County staff members had placed a boundary around the areas where they said they could show there had been mining, or intent to mine, which included portions of parcels.

The recommendation was to grant vested rights within those boundaries. Instead, supervisors granted rights to entire parcels.

It was a disappointing decision for Quarry No founder Bill Almon of Los Altos Hills.

“The impact of this is huge,” he said. “I don’t think (the supervisors) realize what they were giving up.”

Despite the assurances by staff that future activities will include reclamation plans and environmental reviews, Almon called those measures weak compared with land-use permits, which he claimed gives government more regulatory control.

Also disappointed was Cupertino Councilman Barry Chang, who led a protest outside of the county headquarters before the hearing and passionately addressed the board—to some low “boos” from Lehigh supporters in the audience.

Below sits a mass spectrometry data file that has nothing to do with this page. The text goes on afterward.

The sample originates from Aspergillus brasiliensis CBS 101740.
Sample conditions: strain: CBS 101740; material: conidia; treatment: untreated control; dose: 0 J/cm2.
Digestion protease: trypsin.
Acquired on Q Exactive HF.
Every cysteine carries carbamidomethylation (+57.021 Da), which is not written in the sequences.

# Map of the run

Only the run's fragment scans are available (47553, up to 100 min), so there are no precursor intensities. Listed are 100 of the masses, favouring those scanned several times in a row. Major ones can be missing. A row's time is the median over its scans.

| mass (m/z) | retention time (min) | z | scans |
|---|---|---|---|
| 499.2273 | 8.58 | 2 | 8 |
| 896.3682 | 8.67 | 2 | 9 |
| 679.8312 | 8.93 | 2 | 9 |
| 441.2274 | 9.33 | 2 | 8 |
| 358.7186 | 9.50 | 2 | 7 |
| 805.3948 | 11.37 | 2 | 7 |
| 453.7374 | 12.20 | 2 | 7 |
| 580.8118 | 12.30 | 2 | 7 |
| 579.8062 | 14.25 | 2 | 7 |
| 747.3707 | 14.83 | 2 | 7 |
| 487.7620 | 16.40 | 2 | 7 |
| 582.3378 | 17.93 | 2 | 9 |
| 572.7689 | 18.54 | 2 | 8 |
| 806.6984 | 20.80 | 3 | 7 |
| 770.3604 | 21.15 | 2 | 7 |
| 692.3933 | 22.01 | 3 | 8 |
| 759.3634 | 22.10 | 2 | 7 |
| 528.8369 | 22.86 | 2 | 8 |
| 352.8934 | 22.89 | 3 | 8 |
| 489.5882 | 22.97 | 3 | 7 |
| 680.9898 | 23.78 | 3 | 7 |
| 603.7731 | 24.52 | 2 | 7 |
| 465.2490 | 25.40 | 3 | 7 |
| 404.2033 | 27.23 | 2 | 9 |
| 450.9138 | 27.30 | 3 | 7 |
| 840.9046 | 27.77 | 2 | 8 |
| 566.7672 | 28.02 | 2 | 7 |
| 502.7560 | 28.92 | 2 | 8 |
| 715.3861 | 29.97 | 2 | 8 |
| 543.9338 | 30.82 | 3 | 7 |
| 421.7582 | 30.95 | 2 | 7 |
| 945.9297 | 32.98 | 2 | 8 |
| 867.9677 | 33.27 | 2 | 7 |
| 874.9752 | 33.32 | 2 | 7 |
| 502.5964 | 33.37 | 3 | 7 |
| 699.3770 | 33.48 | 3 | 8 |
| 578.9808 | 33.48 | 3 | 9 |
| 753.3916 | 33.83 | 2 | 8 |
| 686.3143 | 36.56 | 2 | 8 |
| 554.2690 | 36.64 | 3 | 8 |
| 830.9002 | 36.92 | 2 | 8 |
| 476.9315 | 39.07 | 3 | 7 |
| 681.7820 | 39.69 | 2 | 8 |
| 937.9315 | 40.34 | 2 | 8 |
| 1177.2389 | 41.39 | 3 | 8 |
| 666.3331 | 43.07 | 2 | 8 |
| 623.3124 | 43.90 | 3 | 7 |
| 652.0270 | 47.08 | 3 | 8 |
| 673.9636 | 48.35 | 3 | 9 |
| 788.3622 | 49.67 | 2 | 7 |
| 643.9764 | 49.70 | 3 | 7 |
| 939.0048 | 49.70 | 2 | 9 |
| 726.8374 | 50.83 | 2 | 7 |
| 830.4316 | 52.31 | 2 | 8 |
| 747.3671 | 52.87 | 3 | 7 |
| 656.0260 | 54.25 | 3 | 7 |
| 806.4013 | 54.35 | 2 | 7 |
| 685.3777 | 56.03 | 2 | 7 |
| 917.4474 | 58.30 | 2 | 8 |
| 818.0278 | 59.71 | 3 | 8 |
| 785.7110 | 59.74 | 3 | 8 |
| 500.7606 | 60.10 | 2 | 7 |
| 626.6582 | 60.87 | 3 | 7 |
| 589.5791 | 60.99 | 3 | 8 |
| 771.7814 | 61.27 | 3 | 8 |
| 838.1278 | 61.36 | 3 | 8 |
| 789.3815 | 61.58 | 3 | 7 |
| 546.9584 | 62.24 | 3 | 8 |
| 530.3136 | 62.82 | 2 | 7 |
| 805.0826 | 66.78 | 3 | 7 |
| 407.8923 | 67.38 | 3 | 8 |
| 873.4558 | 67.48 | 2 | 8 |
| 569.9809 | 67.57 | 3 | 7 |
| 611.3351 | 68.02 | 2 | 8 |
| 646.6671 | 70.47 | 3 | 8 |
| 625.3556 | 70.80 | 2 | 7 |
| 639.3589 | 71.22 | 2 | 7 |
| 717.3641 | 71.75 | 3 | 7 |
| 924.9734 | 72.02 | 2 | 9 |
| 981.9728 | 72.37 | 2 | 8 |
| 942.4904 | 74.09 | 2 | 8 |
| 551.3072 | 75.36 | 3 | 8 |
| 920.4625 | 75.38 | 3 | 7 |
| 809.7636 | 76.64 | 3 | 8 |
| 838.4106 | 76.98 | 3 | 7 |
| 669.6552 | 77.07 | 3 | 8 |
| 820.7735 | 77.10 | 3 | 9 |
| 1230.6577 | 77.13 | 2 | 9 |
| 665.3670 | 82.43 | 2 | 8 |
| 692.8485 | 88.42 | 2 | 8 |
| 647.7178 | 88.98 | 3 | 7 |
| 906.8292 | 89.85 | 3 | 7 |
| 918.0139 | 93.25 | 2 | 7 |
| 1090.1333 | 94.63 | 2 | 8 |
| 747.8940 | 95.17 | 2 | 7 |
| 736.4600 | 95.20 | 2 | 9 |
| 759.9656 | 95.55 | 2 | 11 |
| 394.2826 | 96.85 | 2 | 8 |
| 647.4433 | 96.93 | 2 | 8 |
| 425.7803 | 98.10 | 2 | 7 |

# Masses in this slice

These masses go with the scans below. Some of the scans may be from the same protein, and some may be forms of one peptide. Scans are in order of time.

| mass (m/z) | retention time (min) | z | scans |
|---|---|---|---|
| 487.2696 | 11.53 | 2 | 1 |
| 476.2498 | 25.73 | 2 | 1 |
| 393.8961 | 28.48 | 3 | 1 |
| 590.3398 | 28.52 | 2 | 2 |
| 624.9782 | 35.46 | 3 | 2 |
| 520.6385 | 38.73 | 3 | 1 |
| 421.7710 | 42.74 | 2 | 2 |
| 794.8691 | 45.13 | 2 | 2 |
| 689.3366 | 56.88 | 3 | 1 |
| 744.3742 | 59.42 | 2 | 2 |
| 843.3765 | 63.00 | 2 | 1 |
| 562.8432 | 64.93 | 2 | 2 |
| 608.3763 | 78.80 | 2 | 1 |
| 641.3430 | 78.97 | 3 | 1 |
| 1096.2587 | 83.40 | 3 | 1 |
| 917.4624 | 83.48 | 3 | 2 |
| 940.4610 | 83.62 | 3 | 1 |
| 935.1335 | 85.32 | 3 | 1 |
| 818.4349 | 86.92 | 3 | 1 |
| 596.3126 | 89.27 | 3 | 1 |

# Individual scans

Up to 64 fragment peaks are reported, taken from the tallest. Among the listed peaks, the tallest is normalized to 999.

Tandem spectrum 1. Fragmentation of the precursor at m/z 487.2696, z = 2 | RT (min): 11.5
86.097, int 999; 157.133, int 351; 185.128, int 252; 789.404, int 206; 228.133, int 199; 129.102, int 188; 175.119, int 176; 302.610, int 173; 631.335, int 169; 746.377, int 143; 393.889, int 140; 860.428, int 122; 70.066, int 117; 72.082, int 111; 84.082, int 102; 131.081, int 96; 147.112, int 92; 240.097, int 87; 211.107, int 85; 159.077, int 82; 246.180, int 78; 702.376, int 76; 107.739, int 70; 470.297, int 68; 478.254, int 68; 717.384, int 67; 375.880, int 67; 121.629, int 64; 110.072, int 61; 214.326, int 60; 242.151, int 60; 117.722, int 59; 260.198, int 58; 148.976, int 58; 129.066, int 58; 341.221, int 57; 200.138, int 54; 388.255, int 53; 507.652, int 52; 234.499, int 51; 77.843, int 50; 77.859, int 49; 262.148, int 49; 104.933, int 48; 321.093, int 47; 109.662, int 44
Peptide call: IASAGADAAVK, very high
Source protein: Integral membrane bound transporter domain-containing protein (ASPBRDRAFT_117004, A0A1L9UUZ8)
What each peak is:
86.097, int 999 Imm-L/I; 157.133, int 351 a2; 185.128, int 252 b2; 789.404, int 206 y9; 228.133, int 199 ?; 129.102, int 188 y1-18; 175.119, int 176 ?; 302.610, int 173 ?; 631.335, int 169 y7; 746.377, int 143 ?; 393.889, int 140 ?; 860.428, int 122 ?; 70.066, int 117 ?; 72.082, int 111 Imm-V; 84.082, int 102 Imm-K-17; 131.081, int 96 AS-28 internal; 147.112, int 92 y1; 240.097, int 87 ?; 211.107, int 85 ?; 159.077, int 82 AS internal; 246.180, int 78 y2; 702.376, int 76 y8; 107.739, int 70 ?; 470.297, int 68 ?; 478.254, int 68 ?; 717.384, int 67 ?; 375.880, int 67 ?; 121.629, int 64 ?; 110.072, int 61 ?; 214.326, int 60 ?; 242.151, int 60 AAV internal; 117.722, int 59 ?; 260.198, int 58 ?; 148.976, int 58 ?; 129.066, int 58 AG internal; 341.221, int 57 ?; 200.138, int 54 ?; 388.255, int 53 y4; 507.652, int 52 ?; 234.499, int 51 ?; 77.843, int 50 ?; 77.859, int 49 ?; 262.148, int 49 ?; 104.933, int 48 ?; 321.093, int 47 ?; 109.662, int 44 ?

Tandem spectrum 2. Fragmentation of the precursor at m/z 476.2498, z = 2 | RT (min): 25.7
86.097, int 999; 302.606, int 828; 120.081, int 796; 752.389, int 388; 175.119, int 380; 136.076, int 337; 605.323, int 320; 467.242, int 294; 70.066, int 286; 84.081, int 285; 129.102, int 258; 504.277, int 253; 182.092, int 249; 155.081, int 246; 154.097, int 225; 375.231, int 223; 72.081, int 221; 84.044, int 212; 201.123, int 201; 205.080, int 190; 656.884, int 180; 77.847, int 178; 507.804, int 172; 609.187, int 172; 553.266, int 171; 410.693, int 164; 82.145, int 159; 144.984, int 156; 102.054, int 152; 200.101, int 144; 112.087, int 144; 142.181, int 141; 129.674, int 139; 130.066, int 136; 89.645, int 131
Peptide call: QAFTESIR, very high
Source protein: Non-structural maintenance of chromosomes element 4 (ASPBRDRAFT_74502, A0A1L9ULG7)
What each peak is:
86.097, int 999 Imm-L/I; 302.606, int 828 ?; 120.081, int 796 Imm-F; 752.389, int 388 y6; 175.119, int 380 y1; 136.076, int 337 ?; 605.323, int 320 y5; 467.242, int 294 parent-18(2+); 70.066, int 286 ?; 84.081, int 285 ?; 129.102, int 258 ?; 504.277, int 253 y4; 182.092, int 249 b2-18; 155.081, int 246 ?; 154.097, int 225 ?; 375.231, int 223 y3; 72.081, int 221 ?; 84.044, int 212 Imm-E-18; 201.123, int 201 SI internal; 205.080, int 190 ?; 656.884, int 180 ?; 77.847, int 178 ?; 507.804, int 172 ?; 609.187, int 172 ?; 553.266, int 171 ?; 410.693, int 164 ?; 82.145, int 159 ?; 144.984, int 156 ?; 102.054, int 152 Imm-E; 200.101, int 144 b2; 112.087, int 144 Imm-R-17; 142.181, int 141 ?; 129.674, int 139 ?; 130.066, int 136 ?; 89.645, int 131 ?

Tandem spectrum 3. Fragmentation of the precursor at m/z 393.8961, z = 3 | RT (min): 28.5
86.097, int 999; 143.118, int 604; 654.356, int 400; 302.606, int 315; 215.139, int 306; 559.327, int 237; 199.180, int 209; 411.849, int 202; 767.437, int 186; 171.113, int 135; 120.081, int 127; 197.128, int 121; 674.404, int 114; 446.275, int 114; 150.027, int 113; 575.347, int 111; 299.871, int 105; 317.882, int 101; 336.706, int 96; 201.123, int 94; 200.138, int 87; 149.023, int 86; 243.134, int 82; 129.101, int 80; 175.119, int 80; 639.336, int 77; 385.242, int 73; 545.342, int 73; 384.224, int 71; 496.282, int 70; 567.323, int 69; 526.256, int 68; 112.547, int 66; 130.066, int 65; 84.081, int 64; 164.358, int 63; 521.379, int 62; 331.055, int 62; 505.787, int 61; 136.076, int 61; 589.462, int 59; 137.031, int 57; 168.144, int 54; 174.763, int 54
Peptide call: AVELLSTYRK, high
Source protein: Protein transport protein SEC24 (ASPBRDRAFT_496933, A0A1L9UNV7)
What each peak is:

Chang said he and his group, No Toxic Air, had asked that their attorneys be given the same amount of time to address the board as Lehigh’s attorney, 15 minutes. The request was denied, leaving members one minute apiece to speak.

Their goal, Chang said, was to point to other court cases that they believe allow government bodies to rule against vested rights when there is potential harm to the public involved. It was why members pointed over and over again to possible harm from mercury and other toxins emitted by the plant.

“The Board of Supervisors just brushed it off; they just ignored it,” Chang said Wednesday.

Chang said No Toxic Air’s leadership is now considering the next course of action, which could include challenging the board’s decision in court, or possibly seeking a referendum on the issue before voters.

Mike McNutt February 10, 2011 at 03:55 PM
I believe the Board made the right decision. The Cement Plant has the right to continue their mining business as long as they adhere to the State and Federal regulations. Barry Chang and his group only have their real estate interests at heart. I worked at Kaiser Permanente for 16 yrs as a welder in the late 70's and 80's and have suffered no ill effects with respiration or other symptoms. Mike McNutt